Why not continue to keep established nuclear weapons such as Trident? One or two voices in the wilderness are crying out, “Nuclear weapons are a good thing. They’ve stopped us from having wars.” I have not noticed them stopping us from having wars—there are plenty of wars going on. They might not be nuclear wars, but they are wars. In other words, Trident has not stopped a single war; there just has not been a nuclear war.

Nuclear weapons are not a force of nature. As Patrick Harvie said, they are not a magic genie from a bottle. They are an invention of man. They do not keep us safe in perpetuity because, like all man-made equipment, they are capable of failure. Like Karl Wallenda, the greatest tight-rope walker ever, we can walk the rope, suspended in the air, day and daily for more than 60 years, but one day, as unfortunately happened to Mr Wallenda, even with great skill and knowledge our luck can run out and devastating tragedy will be the outcome.

It might be asked, “What good are nuclear weapons against cybercrime, or in the war against illegal drugs? What good are they in the battle against the criminal madness of ISIS—the Islamic State of Iraq and Syria—as it rampages across the middle east? What good are nuclear weapons against the terror threats on our own shores?” Long-term security without nuclear deterrence involves investment in international cross-border co-operation and conventional armed forces.

From major military figures such as General Sir Hugh Beach, former master general of the ordnance of the British forces; General Ramsbotham, former commander of the field army; General Bernard Norlain, former chief of the French air force; to my friends and colleagues who have worked at the sharp end of missile delivery in the Royal Navy, retired Lieutenant Commanders Feargal Dalton and Robert Green—all of those are officers who have had to see oversee nuclear weapons in the real world. All of them believe that Trident has no utility to the military. All of them would rather have fully trained and equipped forces to defend their people than a genie with a magic wand that is supposed to cause fear in the ranks of enemies and keep us safe for ever.

Yesterday, in committee room 3, I held a meeting with guest speakers: the international lecturer and author Ward Wilson, who is in the gallery, and Bruce Kent of CND UK, who has said that he supports Scottish independence as a faster route to getting rid of Trident. It was a great meeting. It said a great deal. On top of that, I just received an email from the former mayor of Hiroshima, Tadatoshi Akiba, who says that he is looking forward to a successful debate today in the Scottish Parliament, paving the way to an independent Scotland joining the 2020 vision of a world free of nuclear weapons.

15:29

Meeting of the Parliament 06 August 2014 : Wednesday, August 06, 2014
Bill Kidd Can the minister provide the chamber with further information on how that success has benefited local communities such as those in my constituency of Glasgow Anniesland?



Meeting of the Parliament 06 August 2014 : Wednesday, August 06, 2014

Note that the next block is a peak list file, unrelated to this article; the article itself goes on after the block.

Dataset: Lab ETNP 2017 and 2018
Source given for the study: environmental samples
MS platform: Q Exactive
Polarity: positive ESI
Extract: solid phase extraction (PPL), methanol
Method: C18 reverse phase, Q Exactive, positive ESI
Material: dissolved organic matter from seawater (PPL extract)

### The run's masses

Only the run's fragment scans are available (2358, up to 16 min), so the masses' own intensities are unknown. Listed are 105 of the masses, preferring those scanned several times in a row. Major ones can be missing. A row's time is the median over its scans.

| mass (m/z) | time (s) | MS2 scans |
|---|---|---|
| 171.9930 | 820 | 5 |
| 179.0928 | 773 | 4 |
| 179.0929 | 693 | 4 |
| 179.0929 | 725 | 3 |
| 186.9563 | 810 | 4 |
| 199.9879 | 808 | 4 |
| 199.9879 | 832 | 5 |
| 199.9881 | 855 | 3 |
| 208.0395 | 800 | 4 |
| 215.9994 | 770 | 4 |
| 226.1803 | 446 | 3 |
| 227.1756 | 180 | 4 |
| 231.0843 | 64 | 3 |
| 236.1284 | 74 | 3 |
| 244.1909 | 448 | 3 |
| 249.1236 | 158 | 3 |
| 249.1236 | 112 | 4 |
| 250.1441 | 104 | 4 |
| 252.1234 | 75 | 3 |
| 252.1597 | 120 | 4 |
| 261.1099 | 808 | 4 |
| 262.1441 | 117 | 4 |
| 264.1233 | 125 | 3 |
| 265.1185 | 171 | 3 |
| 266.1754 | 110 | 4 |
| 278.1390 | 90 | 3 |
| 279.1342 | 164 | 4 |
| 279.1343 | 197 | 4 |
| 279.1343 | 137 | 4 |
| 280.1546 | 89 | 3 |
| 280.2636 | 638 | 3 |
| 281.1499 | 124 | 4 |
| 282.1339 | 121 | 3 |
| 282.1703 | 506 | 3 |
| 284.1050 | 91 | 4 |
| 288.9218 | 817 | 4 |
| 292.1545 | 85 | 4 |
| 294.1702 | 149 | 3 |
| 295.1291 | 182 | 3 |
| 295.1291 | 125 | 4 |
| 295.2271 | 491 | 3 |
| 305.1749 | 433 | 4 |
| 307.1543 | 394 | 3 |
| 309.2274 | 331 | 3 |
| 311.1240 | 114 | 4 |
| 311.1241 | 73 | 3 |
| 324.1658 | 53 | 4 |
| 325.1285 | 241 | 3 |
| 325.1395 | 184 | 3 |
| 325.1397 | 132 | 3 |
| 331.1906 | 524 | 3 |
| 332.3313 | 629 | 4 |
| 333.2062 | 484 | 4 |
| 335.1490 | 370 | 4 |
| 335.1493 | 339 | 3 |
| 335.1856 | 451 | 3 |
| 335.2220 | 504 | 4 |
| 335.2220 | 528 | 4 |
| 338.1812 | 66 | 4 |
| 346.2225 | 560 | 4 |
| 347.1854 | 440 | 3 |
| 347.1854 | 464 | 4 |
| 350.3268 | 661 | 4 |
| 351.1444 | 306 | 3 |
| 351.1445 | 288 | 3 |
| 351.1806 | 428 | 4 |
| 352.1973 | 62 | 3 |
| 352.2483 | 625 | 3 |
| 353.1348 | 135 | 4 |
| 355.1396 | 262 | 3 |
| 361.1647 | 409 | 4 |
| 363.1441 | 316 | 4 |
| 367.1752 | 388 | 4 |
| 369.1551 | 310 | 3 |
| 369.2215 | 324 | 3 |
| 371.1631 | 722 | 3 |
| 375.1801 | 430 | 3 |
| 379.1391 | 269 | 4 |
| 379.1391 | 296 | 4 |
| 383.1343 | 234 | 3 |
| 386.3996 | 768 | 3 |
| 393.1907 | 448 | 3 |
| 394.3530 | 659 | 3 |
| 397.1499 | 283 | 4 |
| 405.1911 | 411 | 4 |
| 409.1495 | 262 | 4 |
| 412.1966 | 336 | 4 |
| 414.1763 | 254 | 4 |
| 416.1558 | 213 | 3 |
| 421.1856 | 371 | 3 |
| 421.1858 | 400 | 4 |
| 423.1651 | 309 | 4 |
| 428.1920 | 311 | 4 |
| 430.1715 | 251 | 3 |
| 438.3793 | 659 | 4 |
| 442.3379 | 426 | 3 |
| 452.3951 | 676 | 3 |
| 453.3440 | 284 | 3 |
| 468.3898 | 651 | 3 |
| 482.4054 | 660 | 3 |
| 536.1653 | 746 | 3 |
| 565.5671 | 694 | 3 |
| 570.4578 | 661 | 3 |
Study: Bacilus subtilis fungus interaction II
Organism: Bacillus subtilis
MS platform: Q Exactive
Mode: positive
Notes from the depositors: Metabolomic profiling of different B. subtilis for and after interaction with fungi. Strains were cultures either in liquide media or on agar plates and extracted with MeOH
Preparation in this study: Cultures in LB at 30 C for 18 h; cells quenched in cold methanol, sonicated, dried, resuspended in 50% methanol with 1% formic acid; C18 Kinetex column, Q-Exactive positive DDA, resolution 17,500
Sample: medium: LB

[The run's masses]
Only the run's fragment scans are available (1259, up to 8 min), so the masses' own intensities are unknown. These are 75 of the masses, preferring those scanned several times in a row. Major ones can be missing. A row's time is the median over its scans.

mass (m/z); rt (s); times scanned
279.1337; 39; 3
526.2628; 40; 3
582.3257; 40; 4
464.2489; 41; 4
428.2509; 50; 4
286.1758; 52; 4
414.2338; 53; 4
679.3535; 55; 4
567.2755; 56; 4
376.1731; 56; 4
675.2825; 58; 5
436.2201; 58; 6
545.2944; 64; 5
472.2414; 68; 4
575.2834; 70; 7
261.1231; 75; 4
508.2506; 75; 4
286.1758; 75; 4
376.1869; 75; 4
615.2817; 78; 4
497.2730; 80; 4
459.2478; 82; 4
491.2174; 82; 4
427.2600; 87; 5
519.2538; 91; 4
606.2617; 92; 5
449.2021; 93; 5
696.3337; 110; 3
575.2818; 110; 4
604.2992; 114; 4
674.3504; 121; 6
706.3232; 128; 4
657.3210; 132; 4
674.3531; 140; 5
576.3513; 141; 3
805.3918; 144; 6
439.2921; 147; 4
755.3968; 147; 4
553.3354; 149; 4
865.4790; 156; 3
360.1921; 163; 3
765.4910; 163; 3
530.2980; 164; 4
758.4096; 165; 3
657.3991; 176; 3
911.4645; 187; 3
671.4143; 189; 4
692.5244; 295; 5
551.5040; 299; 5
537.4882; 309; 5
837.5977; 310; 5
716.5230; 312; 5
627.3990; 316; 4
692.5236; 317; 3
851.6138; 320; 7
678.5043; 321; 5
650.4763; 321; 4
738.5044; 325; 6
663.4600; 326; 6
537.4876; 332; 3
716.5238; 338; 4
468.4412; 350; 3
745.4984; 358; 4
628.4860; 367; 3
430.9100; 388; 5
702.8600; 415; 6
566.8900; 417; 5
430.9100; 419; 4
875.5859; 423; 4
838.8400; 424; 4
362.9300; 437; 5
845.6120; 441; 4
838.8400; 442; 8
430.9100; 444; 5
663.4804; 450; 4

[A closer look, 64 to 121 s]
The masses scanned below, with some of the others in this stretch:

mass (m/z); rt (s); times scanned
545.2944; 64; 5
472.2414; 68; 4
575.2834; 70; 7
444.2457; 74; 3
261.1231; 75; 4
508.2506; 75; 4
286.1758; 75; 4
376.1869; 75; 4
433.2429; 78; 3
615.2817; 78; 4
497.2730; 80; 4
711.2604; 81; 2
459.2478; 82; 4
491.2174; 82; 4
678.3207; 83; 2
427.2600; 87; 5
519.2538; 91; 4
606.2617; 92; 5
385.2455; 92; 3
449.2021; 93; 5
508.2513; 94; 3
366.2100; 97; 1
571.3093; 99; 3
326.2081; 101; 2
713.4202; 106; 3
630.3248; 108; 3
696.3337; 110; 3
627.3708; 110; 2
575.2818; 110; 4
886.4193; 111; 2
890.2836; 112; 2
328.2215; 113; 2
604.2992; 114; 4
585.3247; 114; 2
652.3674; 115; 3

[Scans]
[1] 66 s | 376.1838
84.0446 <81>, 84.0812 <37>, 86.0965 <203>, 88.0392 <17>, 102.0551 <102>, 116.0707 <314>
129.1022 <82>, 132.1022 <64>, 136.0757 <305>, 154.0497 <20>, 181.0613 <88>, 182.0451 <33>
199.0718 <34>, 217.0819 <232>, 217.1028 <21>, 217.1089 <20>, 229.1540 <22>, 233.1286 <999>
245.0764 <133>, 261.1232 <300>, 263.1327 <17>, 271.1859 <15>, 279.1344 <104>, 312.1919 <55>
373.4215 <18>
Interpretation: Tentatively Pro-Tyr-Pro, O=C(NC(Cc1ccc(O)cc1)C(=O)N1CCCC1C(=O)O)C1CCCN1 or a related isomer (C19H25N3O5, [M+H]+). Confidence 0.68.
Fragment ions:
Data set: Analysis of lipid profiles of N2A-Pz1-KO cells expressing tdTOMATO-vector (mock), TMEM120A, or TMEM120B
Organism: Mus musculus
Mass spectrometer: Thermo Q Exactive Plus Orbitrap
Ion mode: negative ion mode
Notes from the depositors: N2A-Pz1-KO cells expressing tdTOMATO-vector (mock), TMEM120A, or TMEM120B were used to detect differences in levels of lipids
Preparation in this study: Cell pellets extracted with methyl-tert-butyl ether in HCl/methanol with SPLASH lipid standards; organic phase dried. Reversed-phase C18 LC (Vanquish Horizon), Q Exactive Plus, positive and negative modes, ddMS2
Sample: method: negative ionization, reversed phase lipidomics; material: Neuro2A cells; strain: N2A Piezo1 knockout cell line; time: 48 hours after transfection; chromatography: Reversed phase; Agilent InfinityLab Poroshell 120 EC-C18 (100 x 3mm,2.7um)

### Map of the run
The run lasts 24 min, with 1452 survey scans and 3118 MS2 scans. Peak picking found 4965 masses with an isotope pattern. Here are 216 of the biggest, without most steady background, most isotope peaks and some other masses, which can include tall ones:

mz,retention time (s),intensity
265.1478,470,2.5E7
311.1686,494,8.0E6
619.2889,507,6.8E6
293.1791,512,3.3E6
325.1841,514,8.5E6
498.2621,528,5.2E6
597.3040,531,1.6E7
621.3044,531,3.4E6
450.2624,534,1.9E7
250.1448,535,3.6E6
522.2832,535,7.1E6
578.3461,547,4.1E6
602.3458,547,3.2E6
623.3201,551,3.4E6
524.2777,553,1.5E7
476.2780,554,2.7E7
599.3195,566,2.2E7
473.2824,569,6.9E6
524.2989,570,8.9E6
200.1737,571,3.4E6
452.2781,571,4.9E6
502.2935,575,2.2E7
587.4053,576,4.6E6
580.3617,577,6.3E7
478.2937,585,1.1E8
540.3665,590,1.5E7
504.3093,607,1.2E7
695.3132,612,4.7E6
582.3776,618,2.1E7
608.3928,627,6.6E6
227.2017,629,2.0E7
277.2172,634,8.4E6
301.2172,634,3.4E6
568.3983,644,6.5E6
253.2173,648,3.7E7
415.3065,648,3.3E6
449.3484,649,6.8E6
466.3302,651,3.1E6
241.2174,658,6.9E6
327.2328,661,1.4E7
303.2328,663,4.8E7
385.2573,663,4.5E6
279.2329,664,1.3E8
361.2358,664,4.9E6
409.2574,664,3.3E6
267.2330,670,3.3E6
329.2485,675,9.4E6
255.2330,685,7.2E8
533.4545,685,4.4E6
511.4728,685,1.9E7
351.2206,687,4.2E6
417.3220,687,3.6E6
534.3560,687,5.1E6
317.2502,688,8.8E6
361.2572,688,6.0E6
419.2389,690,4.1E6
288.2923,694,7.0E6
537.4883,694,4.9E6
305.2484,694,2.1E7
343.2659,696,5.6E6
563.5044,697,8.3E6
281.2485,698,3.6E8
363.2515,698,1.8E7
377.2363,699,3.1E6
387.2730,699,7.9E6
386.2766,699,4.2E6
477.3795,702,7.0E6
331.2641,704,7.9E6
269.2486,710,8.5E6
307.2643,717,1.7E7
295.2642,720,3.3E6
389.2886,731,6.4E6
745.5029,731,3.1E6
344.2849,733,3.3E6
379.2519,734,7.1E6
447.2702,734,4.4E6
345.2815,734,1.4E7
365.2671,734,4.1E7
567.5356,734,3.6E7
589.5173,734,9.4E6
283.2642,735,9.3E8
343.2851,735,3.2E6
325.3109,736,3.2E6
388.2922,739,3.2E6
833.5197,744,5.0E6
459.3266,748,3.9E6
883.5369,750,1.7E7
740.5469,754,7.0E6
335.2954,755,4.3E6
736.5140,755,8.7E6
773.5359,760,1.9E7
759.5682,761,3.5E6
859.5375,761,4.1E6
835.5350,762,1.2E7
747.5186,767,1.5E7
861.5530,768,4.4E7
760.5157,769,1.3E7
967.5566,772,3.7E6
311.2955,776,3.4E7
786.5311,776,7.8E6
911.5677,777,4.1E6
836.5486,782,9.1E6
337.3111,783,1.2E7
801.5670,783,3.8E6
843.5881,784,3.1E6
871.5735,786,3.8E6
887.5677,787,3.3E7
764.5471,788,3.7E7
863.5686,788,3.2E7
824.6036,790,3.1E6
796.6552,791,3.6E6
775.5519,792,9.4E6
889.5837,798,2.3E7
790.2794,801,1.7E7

Bill Kidd (Glasgow Anniesland) (SNP)

6. To ask the Scottish Government what employment opportunities have been created through the youth employment Scotland scheme. (S4O-03426)



Meeting of the Parliament 13 May 2014 : Tuesday, May 13, 2014
Bill Kidd (Glasgow Anniesland) (SNP)

As members can see, the sun shines on the righteous. Perhaps I should move to another desk.

I am both pleased and saddened to bring this members’ business debate to the chamber. I am pleased because I am very proud of the Scottish Parliament’s commitment across the parties to see justice done for the victims of asbestos exposure and asbestos-related illnesses, but I am, obviously, saddened because I know that we will hear from other members that the rate of deaths from asbestos exposure continues to rise.

The disease can work on a victim without there being many—if any—outward signs for a long period of time, and it can therefore lead to diagnosis and registration as a victim of asbestosis well after the initial exposure occurred. People with asbestos-related symptoms therefore continue to be identified. As well as that, there is often, even now, asbestos in the fabric of public buildings, including schools, and there are continuing dangers of exposure if it is disturbed in any way.

It is therefore incumbent on us in the Parliament to speak out on behalf of our fellow citizens who, through the work of generations, built the economy of our country and, in doing so, were left exposed to that dangerous material and to suffer the consequences later in life. That is consistent with calls from Clydeside Action on Asbestos, the Scottish hazards campaign and the Scottish Trades Union Congress for the recovery of costs and compensation for those who are affected. The medical evidence is very complex, but the truth is that a large number of people are ill, very ill or even terminally ill and need a swift resolution to any claims for compensation.

The dangers of asbestos have been known since at least 1945, but there are difficulties of diagnosis due to the conditions’ similarities with other conditions, and issues of legal divisibility, which arise from workers having had a number of employers with which they may have been exposed to asbestos and may have contracted illness from it, are often raised. In spite of all that, we still know that asbestos diseases exercise a terrible hold on the lives of many. I have therefore felt the need to raise in the Parliament again the issue of asbestos in the lives of Scottish communities, such as those in my constituency of Glasgow Anniesland, which, as most people know, has a shipbuilding and heavy engineering background in which asbestos exposure was rife over many years.